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Swartberg Pass:

For over a century, the 24-km length of the Swartberg Pass has connected the Little Karoo ostrich capital of Oudtshoorn to the placid Great Karoo town of Prince Albert. As you head north from Oudtshoorn and the road begins to climb, there is a sudden switch from arid scrub and ravine-side thicket to moist, mist-wreathed mountain fynbos. The pass crests the Swartberg range at an altitude of 1 436 m before dropping precipitously through a series of dramatic switchbacks, ingeniously supported by dry-stone walls. Becoming progressively more arid, the road emerges into the Karoo proper through a kloof presided over by agonizingly contorted rock layers folded by massive early geological upheavals.

To reach the pass, take the R328 from Oudtshoorn, and follow the signs. You might like to spend a moment investigating the dry hillside scrub in the vicinity of the Cango Mountain Resort turn-off (24 km north of Oudtshoorn) where, among others, Layard’s Titbabbler and Fairy Flycatcher may be found. By the time the pass proper begins (where the road surface changes to gravel, 43 km north of Oudtshoorn), the altitude has rapidly transformed the parched scrub into moist, dense mountain fynbos. The distances given are measured from the end of the tarred road at this point; those in brackets are measured from the beginning of the tarred road on the other side of the pass, 2 km from Prince Albert. At 0.5 (25.5) km past the transition to gravel, a stream flanked by taller vegetation passes under the road. This is an excellent site for Protea Canary (p.57*); look particularly in the tall streamside growth, and in the adjacent stands of Waboom (Protea nitida, a tall, greyish-leafed protea). Protea Canary is in fact common in taller vegetation on both sides of the pass. More conspicuous species to be found in this vicinity are Cape Sugarbird (p.33*), Orange-breasted Sunbird (p.33*), Neddicky, Cape Bulbul, Grassbird and Malachite Sunbird. Victorin’s Warbler is very common in the impenetrable undergrowth, supported by seeps, along the entire ascent of the pass (from here to the summit); look for them at the streams at 3.8 (22.2), 5.0 (21.0) and 7.3 (18.7) km. As the road approaches its highest altitude, the terrain becomes ever-rockier and cooler. The rocky ridges to the east and west of the pass’s summit at 9.2 (16.8) km (‘Die Top’) are well worth a walk in quest of Ground Woodpecker (p.105*), Cape Rockjumper (p.73*), Sentinel and Cape Rock Thrushes and Cape Siskin (p.33*)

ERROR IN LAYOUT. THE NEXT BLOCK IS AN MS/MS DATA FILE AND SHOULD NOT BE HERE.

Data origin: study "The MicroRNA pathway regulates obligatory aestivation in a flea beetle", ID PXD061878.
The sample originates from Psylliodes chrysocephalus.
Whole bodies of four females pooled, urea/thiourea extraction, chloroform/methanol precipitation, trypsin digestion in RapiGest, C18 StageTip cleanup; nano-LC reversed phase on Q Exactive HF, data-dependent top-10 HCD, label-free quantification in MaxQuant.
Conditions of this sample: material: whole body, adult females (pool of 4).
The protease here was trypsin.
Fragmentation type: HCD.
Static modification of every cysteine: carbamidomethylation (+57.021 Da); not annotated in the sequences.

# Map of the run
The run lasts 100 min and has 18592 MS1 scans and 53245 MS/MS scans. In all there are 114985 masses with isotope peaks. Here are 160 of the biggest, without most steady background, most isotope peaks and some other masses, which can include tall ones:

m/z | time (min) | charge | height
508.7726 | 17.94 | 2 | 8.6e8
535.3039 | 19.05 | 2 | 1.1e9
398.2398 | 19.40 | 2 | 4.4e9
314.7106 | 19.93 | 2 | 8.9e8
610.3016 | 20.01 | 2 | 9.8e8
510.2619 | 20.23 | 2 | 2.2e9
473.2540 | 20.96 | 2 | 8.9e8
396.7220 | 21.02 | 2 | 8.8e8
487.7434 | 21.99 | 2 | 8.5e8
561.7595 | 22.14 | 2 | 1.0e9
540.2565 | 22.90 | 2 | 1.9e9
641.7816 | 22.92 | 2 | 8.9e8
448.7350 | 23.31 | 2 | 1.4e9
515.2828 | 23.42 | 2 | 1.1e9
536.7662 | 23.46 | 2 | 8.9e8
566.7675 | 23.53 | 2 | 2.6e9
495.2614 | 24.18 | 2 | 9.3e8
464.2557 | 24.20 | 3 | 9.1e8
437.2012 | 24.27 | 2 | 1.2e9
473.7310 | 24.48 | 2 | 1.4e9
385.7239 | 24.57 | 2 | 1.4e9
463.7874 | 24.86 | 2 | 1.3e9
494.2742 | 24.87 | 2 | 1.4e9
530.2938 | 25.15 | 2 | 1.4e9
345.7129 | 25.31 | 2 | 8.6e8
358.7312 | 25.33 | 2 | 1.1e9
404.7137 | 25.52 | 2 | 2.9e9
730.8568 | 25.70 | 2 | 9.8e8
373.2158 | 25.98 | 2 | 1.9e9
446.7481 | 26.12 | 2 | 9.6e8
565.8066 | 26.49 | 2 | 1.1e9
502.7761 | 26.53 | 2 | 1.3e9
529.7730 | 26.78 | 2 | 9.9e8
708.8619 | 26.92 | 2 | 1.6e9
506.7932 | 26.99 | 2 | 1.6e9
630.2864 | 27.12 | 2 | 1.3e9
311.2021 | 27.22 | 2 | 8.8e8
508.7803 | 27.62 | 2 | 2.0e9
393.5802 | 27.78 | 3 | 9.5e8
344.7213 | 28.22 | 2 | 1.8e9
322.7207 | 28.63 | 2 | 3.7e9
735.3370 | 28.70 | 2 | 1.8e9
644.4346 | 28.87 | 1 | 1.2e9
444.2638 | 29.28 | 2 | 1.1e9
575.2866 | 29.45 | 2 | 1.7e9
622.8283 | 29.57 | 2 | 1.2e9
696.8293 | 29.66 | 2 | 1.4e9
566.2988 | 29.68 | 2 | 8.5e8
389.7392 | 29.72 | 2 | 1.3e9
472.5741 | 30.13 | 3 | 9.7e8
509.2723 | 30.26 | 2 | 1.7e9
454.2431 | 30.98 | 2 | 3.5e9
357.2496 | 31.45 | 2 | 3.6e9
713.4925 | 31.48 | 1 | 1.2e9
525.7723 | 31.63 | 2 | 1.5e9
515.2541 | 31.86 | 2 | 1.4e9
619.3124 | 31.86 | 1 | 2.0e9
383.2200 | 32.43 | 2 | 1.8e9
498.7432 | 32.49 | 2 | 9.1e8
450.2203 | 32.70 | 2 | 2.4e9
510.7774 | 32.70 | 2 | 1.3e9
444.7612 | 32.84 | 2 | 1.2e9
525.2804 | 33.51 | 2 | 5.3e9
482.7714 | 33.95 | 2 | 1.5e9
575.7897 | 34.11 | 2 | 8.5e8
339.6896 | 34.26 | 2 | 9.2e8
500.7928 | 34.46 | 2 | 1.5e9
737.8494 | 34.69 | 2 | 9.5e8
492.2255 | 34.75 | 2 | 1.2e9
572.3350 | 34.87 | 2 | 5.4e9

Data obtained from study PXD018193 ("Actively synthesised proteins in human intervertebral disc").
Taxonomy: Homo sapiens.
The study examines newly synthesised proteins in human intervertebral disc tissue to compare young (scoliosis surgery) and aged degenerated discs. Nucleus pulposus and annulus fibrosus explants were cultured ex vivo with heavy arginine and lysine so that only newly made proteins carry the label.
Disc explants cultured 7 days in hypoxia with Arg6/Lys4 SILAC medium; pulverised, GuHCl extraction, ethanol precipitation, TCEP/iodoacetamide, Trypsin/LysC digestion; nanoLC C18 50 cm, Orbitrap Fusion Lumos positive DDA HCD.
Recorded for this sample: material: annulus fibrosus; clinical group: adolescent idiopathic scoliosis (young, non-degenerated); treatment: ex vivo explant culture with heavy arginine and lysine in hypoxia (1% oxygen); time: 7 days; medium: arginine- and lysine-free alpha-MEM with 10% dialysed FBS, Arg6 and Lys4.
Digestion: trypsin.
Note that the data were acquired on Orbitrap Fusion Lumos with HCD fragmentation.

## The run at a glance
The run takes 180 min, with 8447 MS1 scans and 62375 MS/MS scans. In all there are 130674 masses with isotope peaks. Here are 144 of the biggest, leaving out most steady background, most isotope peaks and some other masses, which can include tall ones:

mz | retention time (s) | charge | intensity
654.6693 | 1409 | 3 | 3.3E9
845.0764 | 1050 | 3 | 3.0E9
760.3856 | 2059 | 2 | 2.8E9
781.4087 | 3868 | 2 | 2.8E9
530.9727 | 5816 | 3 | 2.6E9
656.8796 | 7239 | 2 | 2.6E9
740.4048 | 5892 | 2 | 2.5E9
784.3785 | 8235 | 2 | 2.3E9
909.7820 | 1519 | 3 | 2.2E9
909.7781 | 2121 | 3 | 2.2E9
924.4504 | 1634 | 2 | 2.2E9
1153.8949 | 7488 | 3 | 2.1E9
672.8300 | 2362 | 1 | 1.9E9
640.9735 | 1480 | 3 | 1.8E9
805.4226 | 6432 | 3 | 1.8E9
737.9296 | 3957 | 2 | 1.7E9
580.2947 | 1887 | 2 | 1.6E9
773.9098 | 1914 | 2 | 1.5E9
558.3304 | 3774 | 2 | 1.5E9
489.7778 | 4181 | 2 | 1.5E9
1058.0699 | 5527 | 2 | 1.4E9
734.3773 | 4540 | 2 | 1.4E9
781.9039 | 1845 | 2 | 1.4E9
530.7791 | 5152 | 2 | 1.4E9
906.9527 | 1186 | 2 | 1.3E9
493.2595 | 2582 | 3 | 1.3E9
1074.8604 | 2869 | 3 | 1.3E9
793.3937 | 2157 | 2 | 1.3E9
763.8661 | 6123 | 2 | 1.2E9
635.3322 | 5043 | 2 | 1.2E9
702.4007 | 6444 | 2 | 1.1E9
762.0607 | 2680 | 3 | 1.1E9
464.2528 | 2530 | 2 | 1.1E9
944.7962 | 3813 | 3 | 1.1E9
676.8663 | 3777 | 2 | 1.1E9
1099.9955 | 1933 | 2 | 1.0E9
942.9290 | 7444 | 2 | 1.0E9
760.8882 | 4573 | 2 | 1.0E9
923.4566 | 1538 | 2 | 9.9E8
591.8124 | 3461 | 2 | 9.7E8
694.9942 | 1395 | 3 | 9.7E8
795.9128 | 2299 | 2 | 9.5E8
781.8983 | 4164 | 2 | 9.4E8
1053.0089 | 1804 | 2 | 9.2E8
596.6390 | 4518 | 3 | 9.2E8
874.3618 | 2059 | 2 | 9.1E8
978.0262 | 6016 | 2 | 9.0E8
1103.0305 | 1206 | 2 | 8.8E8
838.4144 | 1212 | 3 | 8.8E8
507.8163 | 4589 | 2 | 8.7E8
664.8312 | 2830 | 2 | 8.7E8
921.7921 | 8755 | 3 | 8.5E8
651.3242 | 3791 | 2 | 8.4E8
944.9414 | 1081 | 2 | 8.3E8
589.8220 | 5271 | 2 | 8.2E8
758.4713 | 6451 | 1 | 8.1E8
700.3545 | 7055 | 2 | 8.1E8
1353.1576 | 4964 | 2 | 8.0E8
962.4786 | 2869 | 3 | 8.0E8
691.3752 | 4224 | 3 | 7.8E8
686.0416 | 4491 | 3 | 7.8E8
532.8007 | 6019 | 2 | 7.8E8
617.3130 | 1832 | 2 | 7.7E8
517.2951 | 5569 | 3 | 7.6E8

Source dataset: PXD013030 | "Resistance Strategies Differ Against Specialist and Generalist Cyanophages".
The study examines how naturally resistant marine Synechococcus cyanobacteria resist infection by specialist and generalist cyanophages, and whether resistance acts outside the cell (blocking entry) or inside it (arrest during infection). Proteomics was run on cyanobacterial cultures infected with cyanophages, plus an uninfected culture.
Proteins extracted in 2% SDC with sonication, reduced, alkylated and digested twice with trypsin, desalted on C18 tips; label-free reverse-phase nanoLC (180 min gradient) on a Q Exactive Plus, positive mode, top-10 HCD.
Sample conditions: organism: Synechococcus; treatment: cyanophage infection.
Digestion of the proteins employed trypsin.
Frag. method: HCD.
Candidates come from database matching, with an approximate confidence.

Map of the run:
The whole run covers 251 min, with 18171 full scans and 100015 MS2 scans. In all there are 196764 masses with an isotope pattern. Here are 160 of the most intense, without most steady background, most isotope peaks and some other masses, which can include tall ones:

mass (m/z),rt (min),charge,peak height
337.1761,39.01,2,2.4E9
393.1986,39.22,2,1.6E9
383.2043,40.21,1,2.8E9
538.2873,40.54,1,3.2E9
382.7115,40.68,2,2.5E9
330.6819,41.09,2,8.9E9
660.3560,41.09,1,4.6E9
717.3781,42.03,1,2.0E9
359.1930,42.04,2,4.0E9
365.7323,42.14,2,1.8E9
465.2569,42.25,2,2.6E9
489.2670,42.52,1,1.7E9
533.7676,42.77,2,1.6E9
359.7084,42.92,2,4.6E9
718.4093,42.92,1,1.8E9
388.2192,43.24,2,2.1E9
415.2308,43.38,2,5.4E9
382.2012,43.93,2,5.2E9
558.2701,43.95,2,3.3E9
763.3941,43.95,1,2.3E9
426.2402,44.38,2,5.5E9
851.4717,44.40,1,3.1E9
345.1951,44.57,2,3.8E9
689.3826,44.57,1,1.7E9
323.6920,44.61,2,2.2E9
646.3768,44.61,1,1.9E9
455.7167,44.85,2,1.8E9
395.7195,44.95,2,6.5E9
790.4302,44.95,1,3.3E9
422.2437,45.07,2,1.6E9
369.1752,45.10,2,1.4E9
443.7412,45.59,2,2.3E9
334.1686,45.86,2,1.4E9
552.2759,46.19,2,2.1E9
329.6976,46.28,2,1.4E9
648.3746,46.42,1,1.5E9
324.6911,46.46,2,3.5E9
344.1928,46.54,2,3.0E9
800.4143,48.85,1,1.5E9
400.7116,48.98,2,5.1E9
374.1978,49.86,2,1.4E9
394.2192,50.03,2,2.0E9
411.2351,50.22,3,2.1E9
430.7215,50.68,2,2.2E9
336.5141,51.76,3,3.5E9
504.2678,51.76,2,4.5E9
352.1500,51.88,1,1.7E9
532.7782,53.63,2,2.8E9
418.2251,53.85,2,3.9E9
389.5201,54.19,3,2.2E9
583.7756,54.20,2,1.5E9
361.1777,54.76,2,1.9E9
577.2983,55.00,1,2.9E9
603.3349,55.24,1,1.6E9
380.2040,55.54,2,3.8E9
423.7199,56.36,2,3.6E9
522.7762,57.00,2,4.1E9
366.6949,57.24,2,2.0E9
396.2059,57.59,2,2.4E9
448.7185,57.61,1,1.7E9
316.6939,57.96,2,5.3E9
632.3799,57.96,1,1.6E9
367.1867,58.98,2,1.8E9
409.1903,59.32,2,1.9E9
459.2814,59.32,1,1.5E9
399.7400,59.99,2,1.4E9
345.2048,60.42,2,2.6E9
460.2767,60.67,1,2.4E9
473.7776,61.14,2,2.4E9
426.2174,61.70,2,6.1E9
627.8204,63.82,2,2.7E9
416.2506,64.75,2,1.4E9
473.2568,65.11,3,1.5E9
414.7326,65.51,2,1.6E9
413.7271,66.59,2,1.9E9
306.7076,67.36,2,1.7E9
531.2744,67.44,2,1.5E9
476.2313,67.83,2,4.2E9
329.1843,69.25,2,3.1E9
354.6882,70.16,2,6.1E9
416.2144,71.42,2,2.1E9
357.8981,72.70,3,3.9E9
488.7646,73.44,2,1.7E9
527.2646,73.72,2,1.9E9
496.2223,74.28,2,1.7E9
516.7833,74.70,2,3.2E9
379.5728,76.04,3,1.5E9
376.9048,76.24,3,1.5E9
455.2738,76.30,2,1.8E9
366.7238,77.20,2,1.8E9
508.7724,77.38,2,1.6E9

North of the summit, the landscape is noticeably drier, revealing spectacular geological contortions. Keep an eye out for classic mountain raptors such as Black and Booted Eagles, Jackal Buzzard and Rock Kestrel. The road descends through progressively more arid country and ultimately joins a river in a dry gorge, at 22.2 (3.8) km. The hillside scrub flanking it hosts such typically kloof-loving Karoo species as Fairy Flycatcher, Layard’s Titbabbler and, usually flying overhead, Pale-winged Starling. At 25.7 (0.3) km, a picnic site lies on the left hand side alongside a band of fearsomely thorned acacia trees. This thicket offers Southern Tchagra, Pririt Batis (p.85*), Namaqua Warbler (p.85*) and Red-billed Firefinch, the latter near the western limit of its range. From the junction at 26.0 (0.0) km, the roads runs for 2 km through a broad valley to the sleepy town of Prince Albert and the Great Karoo beyond.